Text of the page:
Online viva – Reflections and advice from the front line

by | Apr 24, 2020 | Blogposts | 2 comments

In this blog, we hear from Gemma Bridge and Debbie Smith who recently delivered their online viva.

Their reflections and insights can help reduce the worries of PhD students preparing for their online vivas in these unusual times.

Divisory line

So many changes have happened because of the COVID-19 outbreak. Restaurants have closed, holidays have become distant memories and we’ve all forgotten what day it is. But, for final year PhD students, one thing has remained constant: the oral examination (viva voce or viva).

The viva is one of the most stressful moments in the doctoral journey. But it is an important one as it allows students to defend their thesis. The viva also gives examiners the chance to decide whether the student has met the requirements for their degree.

PhDs usually defend their thesis on university grounds, in the same room with their examiners. But because of university closures and the need for social distancing, vivas have moved online. This is an unknown for most students and their examiners, making the online viva an even more stressful experience than the face to face alternative.

However, this doesn’t have to be the case. I had my viva online this week via Microsoft Teams. In this blog post, I share my experience to help reduce the worries of other PhD students preparing for their unusual online vivas. These insights and advice should also be useful for those who plan to undertake a viva online for other reasons, post-pandemic.

Online viva – Reflections and advice from the front line


1. Before the online viva

‘Reflect on ways of working that enabled you to be efficient when writing your thesis, and apply these to your revision.’ Debbie Smith, Leeds Beckett University

1.1. Read and re-read your thesis

The viva is an important part of the PhD process and students must prepare carefully. Preparing for an online viva is just the same. The student must know their thesis inside out, so that means reading, highlighting and adding notes to a printed thesis. Doing this is as important for an online viva as it is for the face to face interaction.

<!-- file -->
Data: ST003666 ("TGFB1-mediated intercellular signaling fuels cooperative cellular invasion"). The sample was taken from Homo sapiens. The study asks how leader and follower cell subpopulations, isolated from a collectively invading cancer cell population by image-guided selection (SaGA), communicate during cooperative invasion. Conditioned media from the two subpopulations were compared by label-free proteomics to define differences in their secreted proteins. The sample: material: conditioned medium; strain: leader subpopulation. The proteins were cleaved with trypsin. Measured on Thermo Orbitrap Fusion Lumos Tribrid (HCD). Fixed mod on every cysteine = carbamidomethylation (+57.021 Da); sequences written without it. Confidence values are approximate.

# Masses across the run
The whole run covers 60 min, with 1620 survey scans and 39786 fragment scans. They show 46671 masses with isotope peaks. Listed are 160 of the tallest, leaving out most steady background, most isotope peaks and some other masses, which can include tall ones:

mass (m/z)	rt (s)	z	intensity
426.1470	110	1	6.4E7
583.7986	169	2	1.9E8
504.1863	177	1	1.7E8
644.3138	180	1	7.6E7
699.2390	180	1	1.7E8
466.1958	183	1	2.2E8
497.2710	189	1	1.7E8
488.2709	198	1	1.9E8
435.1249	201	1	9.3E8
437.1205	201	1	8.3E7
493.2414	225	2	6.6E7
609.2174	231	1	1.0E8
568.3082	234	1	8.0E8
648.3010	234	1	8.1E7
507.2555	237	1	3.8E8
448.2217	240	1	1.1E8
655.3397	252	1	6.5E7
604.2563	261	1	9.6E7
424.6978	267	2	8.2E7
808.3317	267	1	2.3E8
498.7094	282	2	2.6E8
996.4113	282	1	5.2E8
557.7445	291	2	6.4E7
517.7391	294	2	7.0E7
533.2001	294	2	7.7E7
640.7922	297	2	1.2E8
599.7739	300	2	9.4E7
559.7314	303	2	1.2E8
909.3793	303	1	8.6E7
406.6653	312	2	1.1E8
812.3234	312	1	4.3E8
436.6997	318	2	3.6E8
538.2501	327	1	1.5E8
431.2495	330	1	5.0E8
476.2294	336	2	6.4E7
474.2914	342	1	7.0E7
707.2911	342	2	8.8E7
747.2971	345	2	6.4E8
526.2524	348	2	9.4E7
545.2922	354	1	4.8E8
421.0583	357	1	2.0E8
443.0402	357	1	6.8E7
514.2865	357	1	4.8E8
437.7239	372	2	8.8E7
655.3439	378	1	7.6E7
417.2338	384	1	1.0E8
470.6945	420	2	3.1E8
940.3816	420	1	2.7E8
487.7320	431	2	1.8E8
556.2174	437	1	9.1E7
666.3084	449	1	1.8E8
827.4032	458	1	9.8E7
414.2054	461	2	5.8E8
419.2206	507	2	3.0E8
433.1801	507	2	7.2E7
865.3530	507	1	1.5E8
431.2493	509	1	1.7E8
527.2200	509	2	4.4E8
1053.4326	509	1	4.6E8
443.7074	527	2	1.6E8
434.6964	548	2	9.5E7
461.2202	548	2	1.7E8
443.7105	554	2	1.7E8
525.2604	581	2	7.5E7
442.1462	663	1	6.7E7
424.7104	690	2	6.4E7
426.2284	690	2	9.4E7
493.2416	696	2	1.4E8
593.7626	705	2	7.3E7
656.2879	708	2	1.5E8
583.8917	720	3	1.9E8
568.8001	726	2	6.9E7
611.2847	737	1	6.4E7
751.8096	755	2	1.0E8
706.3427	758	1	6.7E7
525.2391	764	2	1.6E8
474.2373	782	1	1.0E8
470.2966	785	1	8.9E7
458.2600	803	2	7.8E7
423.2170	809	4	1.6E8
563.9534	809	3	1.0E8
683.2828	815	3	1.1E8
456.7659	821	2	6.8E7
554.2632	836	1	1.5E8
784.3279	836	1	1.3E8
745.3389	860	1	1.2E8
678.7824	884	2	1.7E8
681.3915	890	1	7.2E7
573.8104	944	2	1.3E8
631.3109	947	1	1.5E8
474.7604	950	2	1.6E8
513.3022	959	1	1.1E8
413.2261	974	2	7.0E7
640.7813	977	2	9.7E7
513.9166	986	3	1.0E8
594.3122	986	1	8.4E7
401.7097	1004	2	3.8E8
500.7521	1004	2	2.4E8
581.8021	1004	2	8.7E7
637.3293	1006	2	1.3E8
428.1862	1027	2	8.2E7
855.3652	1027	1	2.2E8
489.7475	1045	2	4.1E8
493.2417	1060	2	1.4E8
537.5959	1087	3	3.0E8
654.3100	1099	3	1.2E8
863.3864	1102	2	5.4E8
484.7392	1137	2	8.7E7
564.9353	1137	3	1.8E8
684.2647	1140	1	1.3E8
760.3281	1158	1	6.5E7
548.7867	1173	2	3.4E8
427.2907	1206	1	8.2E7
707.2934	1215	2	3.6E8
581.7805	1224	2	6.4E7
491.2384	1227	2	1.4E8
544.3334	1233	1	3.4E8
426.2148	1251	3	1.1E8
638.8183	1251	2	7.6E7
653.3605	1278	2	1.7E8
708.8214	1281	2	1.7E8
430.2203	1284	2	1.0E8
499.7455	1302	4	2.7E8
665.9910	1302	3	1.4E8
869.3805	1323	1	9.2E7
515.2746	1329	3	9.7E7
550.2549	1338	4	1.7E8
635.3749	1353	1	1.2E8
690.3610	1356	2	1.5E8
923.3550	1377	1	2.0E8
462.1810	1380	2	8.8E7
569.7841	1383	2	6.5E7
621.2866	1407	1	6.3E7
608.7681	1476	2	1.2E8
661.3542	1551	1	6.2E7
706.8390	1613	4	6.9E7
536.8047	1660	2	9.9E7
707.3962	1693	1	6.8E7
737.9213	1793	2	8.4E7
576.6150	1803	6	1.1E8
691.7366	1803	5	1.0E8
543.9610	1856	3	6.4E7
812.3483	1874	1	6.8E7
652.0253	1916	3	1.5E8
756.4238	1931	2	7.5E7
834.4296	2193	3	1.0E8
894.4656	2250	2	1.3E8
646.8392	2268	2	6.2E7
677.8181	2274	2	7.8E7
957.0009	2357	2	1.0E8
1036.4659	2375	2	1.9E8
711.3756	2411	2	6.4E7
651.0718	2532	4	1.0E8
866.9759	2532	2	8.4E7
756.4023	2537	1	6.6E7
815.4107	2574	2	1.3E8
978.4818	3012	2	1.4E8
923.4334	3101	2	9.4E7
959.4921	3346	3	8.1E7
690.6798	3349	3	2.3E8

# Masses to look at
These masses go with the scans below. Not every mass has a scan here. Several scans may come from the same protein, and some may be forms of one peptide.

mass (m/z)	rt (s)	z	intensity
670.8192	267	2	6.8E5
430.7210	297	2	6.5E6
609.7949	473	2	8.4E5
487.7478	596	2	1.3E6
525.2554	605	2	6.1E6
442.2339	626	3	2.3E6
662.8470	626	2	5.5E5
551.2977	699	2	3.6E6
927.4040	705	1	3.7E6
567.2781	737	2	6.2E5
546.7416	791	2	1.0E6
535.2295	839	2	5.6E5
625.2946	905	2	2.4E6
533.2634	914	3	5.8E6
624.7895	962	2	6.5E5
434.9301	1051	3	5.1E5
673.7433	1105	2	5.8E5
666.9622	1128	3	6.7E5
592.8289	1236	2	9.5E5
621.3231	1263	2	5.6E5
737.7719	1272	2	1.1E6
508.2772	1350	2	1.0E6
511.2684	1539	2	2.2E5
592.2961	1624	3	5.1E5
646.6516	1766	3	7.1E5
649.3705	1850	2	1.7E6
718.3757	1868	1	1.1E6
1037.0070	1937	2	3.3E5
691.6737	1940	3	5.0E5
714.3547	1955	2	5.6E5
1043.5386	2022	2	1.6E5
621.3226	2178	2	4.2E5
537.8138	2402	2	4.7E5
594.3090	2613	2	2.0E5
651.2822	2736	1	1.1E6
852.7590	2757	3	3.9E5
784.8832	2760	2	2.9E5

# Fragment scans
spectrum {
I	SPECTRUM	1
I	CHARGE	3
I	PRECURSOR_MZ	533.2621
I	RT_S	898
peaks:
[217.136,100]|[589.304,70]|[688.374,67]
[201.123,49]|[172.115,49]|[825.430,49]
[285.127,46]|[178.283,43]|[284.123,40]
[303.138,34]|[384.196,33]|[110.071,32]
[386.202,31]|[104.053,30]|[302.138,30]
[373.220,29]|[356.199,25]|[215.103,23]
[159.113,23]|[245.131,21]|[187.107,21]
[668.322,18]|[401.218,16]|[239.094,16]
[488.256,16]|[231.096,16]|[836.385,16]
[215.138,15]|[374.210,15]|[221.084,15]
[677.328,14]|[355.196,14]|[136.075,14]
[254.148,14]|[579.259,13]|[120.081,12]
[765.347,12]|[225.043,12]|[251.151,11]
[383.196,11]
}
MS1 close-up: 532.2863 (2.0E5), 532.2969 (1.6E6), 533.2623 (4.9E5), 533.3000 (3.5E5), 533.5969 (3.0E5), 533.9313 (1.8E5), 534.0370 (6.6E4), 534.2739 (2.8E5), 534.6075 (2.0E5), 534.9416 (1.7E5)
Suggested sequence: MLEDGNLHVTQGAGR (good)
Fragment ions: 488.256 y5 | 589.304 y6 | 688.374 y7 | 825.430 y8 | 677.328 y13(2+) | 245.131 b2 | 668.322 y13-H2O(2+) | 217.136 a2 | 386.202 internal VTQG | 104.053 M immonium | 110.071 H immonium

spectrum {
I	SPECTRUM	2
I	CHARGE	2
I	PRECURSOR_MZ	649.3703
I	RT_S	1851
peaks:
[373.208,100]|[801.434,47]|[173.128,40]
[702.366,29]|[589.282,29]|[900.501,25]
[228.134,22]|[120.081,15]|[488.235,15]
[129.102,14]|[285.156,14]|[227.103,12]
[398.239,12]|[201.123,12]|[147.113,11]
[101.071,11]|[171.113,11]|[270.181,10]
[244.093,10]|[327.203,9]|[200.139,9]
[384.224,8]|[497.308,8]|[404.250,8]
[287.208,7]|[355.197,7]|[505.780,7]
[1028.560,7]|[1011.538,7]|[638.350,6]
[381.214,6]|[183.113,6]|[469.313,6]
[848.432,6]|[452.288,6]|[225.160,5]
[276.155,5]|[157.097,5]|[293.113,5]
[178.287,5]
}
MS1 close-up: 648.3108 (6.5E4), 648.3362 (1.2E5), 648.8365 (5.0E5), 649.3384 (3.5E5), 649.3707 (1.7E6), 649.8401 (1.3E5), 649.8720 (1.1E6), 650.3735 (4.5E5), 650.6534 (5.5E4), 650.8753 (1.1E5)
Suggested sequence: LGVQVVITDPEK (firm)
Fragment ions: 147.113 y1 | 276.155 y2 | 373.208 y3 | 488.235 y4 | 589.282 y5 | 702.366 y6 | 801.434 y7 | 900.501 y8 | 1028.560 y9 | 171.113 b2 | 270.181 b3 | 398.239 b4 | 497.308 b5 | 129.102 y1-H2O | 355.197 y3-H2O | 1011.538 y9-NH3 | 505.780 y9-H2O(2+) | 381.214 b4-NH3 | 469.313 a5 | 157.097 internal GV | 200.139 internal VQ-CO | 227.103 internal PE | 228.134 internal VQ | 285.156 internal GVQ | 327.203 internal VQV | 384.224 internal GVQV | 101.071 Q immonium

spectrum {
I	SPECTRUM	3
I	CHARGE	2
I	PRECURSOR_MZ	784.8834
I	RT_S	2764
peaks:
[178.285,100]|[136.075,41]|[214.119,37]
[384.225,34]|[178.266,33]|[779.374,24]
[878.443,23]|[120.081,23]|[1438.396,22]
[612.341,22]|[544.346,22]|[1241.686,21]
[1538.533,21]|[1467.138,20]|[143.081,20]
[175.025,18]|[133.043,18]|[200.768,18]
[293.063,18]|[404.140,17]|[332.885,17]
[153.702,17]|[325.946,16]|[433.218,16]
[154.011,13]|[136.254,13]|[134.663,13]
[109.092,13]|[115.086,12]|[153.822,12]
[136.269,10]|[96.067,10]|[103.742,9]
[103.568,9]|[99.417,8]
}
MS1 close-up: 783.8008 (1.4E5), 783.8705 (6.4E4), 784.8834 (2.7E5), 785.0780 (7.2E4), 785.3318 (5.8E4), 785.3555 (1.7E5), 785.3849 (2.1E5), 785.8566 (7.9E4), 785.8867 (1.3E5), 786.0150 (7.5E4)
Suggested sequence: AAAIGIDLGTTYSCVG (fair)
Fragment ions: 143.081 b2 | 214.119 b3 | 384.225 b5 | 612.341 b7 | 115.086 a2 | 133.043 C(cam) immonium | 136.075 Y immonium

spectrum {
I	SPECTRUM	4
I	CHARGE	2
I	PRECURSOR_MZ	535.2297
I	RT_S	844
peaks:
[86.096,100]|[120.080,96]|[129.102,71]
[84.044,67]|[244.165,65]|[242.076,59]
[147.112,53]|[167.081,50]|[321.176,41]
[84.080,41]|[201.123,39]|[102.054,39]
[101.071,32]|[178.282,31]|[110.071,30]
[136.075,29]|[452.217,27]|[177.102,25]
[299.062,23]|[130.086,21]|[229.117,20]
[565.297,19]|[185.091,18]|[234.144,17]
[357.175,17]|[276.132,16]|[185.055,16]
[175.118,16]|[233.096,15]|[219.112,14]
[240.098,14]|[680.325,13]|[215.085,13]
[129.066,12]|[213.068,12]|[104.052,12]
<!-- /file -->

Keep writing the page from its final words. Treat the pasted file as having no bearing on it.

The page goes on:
1.2. Practice answering questions

It is also important to practice answering ‘viva-like’ questions. A couple of weeks before my viva, I started practicing answering questions. I searched online for examples and day by day worked my way through them all.

Examples of viva-like questions include: Can you start by summarising your thesis? Now, can you summarise it in one sentence? What is the idea that binds your thesis together?

I also practised answering questions in the same online environment that we used for my viva (via Teams). I had two practice question sessions with friends and a ‘mock viva’ 10 days before my real viva.

These practice sessions were invaluable. I practised answering viva-like questions and got used to the online platform and its features. I also dealt with any technicalities like checking that my microphone and camera worked well. My friend, Alex Christiansen, who also recently completed her viva online had this top tip to share:

‘Practice speaking and using the online platform. It changes how you interact and takes some practice to get used to.’ Alex Christiansen, Leeds Beckett University


2. During the online viva

2.1. Decide if you want your supervisors on the call

It’s not usually common for supervisors to sit in on a final viva because they could affect the student’s answers or distract the examiners. For an online viva, it doesn’t make a big difference if the supervisors sit in or not (as long as the student and examiners are happy for them to do so).

My supervisors sat in on my viva, but their mics and cameras were off. Of course, everyone is different, but in my case, I was a bit more relaxed knowing that my supervisors were on the call. They also took some notes and listened to the examiners’ comments. This helped a lot and took the pressure off me from having to write things down whilst being examined.

2.2. Be prepared to sit and talk for up to three hours

The length of the viva is largely dependent on the examiners (unless the University has guidelines for how long the viva should be). Online vivas are no different. My viva lasted just over 2 hours with a 5-minute break in the middle. Sitting still for 2 hours would normally be difficult for me, but time went by quickly.